Good Morning and welcome to the 3DB. This week I want to showcase an article from the Flight Safety Foundation that will help each of us rationalize how to deal with upset training and recovery. The basics apply to all airplanes so take a few minutes to digest the specifics.
Continuing to build upon the late 1990s legacy of knowledge, intensive efforts in the past four years have propelled airplane upset prevention and recovery training (UPRT) from the milieu of a few subject matter experts to finalizing international standards and guidance for commercial air transport (ASW, 7/13, p. 27).
What’s new is increased experience among airlines that — after working closely with other stakeholders to stem the risk of loss of control–in flight (LOC–I) — have become voluntary early adopters of UPRT, some receiving glowing responses from pilots who have completed this training.
Presenters and attendees filled in details of these developments, cited a few points of controversy and highlighted next steps on their agendas during the World Aviation Training Conference and Tradeshow (WATS 2013) in April in Orlando, Florida, U.S.
“Stall training [has] been required, for a private pilot license through type ratings, forever,” said Paul Kolisch, a captain at Pinnacle Airlines. “Nonetheless, we continue to lose airplanes in the commercial fleet, and most [such accidents] are following stall events and the loss of control–in flight. [Pilots] didn’t need to get upside down or even close to it. But the airplane wasn’t flying. And the pilots didn’t recognize it. … We have to use our imaginations and be open to new possibilities that really, virtually, violate our traditional stall training.”
Despite consensus recommendations of industry specialists behind the U.S. Federal Aviation Administration’s (FAA’s) August 2012 publication of Advisory Circular 120-109, “Stall and Stick Pusher Training,” Kolisch said he still encounters skepticism and distrust about UPRT-related changes. “There are still people out there who say ‘They don’t apply to us,’” he told the conference. “Well, wings apply to you. And if they stop flying, they’re a problem for you.”
A significant discrepancy has endured, he said, between the 5,000-ft to 10,000-ft altitudes traditionally used in approach-to-stall training for airline pilots and the altitudes where actual stalls occurred in recent LOC–I accidents. Moreover, the traditional training had failed to emphasize that typical pilots instinctively react to a startle/surprise affecting their flight path with immediate control input to increase pitch. UPRT instructors address this response, telling simulator students, “That’s what you’re going to do; now here’s how you recover,” Kolisch said.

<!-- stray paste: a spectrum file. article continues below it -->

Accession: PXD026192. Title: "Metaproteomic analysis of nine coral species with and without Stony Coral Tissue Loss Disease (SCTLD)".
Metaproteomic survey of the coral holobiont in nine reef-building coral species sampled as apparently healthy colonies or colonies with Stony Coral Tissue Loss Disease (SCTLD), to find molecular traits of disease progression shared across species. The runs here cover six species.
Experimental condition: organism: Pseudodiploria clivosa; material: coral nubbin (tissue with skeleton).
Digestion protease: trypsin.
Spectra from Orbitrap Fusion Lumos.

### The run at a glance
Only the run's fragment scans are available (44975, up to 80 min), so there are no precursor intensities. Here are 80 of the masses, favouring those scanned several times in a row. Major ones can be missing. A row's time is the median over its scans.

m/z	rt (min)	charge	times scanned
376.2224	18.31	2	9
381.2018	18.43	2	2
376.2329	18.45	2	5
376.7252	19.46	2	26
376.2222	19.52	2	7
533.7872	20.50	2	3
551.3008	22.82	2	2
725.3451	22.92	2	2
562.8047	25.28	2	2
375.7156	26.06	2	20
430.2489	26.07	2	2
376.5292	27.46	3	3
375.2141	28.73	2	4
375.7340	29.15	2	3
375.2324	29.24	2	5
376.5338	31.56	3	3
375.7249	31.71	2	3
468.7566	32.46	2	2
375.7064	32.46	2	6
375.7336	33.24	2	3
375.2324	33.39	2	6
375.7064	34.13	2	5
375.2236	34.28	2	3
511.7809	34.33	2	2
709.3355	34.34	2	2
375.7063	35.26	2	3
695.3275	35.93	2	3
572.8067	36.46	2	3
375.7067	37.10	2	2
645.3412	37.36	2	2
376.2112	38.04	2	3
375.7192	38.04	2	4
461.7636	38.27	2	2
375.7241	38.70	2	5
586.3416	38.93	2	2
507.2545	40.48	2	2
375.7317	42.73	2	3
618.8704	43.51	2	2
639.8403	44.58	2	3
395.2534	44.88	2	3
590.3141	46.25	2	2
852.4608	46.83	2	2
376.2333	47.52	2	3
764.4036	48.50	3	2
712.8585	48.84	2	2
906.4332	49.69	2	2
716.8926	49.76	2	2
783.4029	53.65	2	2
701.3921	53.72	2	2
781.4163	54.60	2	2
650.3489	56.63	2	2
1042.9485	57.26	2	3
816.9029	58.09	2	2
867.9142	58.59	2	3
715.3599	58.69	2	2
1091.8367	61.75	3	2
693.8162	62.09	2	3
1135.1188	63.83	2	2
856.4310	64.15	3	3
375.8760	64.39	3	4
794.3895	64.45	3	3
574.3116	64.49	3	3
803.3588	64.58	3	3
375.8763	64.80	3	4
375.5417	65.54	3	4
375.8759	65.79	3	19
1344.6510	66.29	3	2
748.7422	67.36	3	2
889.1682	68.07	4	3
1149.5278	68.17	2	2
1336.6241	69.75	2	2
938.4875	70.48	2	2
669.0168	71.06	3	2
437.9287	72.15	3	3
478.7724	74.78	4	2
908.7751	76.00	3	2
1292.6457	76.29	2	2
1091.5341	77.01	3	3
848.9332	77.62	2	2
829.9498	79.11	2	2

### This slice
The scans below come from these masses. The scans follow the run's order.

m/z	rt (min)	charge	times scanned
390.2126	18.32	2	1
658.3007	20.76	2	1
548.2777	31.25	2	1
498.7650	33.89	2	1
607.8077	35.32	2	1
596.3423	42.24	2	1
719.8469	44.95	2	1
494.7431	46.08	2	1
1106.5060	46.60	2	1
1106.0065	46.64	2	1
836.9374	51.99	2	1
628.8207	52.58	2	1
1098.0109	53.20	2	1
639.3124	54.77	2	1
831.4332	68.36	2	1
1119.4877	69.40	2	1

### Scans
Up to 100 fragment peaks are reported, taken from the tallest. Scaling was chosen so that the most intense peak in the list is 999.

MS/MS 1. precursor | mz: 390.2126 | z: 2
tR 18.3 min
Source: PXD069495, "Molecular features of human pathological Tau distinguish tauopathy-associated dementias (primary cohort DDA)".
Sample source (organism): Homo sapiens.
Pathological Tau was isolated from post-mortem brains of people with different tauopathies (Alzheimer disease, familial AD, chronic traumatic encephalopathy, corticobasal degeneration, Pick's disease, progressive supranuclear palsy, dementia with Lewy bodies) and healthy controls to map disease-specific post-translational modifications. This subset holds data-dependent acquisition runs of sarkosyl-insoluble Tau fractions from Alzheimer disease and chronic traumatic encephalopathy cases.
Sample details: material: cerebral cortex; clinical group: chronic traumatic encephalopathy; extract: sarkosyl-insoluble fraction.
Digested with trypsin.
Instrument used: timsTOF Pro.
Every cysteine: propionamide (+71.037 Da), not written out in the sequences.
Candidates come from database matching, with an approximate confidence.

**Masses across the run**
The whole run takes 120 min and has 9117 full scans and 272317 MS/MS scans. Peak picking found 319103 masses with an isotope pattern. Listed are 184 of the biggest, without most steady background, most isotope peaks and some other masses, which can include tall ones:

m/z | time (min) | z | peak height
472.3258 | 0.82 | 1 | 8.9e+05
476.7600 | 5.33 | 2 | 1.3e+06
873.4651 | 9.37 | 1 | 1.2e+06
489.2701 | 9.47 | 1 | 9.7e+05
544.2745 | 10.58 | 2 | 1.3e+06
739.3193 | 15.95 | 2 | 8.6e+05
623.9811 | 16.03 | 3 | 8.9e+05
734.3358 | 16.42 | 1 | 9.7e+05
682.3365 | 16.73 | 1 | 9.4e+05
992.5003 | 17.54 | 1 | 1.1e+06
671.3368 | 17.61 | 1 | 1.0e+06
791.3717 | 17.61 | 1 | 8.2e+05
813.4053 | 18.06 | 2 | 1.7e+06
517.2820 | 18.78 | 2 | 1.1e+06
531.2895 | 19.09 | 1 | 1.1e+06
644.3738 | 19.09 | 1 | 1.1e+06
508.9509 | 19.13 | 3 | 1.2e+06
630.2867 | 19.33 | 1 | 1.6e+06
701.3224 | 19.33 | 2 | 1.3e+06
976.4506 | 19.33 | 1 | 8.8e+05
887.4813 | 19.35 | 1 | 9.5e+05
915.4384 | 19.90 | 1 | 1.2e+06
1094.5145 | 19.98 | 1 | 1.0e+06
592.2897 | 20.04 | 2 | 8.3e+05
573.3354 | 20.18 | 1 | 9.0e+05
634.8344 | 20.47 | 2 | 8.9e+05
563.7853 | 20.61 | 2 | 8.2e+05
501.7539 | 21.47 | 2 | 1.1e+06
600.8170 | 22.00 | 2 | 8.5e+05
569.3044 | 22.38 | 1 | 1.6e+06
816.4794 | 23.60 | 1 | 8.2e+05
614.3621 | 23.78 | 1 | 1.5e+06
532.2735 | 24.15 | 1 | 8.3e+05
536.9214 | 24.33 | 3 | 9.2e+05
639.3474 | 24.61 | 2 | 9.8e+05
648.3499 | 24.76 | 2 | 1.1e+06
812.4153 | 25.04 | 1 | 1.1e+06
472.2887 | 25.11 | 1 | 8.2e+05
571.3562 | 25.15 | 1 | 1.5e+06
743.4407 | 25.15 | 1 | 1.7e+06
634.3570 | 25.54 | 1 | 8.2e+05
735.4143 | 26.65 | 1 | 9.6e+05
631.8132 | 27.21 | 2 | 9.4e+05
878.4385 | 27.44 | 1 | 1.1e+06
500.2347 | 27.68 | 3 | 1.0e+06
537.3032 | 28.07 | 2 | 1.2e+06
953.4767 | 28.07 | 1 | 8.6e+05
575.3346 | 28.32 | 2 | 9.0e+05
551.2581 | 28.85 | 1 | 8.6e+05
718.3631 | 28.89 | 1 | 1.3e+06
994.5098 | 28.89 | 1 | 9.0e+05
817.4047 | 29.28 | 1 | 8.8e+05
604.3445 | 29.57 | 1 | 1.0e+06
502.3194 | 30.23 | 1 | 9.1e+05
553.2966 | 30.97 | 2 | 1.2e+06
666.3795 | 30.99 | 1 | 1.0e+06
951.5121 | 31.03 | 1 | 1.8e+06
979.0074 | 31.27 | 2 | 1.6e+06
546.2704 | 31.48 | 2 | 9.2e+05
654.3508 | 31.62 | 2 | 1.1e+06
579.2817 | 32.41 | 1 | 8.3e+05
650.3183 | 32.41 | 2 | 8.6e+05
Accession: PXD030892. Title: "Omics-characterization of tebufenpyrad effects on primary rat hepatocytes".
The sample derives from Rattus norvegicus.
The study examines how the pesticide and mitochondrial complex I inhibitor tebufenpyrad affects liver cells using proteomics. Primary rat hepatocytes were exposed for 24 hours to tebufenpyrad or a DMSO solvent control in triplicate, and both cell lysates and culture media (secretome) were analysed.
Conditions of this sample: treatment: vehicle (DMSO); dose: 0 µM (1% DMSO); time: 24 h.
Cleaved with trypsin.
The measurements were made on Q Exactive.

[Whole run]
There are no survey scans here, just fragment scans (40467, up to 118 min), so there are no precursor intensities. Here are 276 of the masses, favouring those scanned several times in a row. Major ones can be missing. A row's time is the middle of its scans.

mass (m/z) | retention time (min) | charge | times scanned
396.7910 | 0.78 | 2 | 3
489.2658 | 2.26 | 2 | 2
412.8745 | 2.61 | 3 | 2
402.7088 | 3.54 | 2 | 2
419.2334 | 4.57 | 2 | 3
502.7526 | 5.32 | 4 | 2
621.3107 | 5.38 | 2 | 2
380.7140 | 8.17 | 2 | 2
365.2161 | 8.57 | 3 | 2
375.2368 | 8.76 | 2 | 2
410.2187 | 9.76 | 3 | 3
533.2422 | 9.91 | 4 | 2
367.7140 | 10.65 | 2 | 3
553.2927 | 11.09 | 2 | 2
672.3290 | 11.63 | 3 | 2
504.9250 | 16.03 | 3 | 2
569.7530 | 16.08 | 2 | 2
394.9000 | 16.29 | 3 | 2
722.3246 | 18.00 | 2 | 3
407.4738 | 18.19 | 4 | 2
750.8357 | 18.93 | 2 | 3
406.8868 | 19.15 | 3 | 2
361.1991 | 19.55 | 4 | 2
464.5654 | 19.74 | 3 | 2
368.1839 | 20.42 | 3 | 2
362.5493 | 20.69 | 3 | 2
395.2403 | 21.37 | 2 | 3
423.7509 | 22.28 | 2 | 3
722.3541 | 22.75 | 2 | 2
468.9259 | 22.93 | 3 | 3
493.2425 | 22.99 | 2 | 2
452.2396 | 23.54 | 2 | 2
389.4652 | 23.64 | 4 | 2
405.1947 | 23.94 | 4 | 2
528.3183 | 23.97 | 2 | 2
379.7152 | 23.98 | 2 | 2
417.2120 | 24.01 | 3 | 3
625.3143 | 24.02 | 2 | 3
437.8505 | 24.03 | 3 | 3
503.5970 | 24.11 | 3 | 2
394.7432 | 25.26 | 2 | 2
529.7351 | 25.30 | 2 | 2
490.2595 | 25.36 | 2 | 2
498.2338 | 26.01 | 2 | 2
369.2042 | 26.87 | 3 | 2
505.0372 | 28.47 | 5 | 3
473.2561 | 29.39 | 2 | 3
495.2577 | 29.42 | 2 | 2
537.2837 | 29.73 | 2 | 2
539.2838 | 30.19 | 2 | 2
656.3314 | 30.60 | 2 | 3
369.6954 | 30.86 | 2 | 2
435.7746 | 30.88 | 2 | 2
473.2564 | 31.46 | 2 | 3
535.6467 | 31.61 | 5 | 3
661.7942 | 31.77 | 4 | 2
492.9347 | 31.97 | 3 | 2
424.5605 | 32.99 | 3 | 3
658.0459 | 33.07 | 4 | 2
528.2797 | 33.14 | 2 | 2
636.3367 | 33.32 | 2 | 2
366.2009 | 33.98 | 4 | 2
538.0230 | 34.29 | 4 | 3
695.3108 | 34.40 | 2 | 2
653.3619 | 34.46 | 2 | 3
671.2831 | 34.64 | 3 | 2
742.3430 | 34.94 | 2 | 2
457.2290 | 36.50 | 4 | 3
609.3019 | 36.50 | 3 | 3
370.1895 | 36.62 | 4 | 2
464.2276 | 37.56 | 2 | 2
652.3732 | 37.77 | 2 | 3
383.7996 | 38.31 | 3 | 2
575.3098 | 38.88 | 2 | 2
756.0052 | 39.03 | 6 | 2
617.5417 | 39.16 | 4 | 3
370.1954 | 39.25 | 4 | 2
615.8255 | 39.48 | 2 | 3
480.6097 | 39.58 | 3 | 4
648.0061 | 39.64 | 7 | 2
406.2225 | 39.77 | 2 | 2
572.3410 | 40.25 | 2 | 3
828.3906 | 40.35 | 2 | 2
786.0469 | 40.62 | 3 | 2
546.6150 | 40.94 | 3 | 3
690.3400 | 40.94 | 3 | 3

“In current practices, approach to stall is a scripted maneuver; it’s limited to non-realistic scenarios and it’s typically hand-flown,” he said. “I call it choreography.” Updates to regulatory standards, official guidance and practical test standards overcome such weaknesses. Therefore, stall prevention, recognition and recovery can be accomplished today before an anomaly deteriorates to a violent, possibly unrecoverable, airplane upset, he said.
“The first thing you do is get the nose down,” Kolisch said, paraphrasing the key message adopted by various stall and UPRT working groups. “If you don’t get the nose down, the wings aren’t flying long enough to level them. … [Training requirements also] should not mandate a predetermined value for altitude loss, nor mandate attaining an altitude during recovery.”
Pinnacle Airlines is an example of the airlines that have opted to implement the latest best practices. “No one comes out of our training without going through high-altitude and low-altitude stall training — most of it starting on the autopilot [to be] realistic,” Kolisch said. One point of potential confusion that must be overcome in low-altitude stall training, he said, involves flight crews hearing “PULL UP” alerts from the terrain awareness and warning system at the same time that stall recovery requires them to reduce angle-of-attack to reattach airflow to the wings so that responding to the alerts becomes possible. While showing a video of an airline crew’s simulator session in this scenario, he said, “The GPWS [ground-proximity warning system] was telling them ‘PULL UP.’ Pulling up kills you.”
Stick Pusher Training
For operators of stick pusher–equipped airplanes, UPRT elements should be implemented to avoid negative training, Kolisch said. Without this training, the typical response of a pilot who encounters the shaker or other indicators of stick pusher activation (firing) is to pull the control column.
Simulator instructors tasked with inducing surprises can tell you, “Don’t pull, don’t pull, don’t pull — and you’ll pull,” he said. “But if you practice it a few times, then you’ll release it. … Release, put the nose down, and you’ll recover.”
Lou Németh, chief safety officer and a captain, CAE, cited a potential source of confusion. “You’re sitting in the cockpit of a stick pusher–equipped airplane, and the preflight procedures require you to hang on to the stick pusher and fight through the stick pressure,” he said. “So every preflight, you’re sitting there holding onto this thing, and you’re doing absolutely the opposite of what you should do if the stick pusher fires in flight. … We want to demonstrate the stick pusher, and we want to see the pilot demonstrate proficiency in respecting the stick pusher when it fires in flight.” Németh was chairman of the Stick Pusher and Adverse Weather Aviation Rulemaking Committee and Loss of Control Avoidance and Recovery Training, a committee of global civil aviation authorities; and co-chairman of the International Committee for Aviation Training in Extended Envelopes Training Committee.
Have a good week and thanks for letting the 3DB be a part of your routine. Fly safe/be safe.
April 21, 2014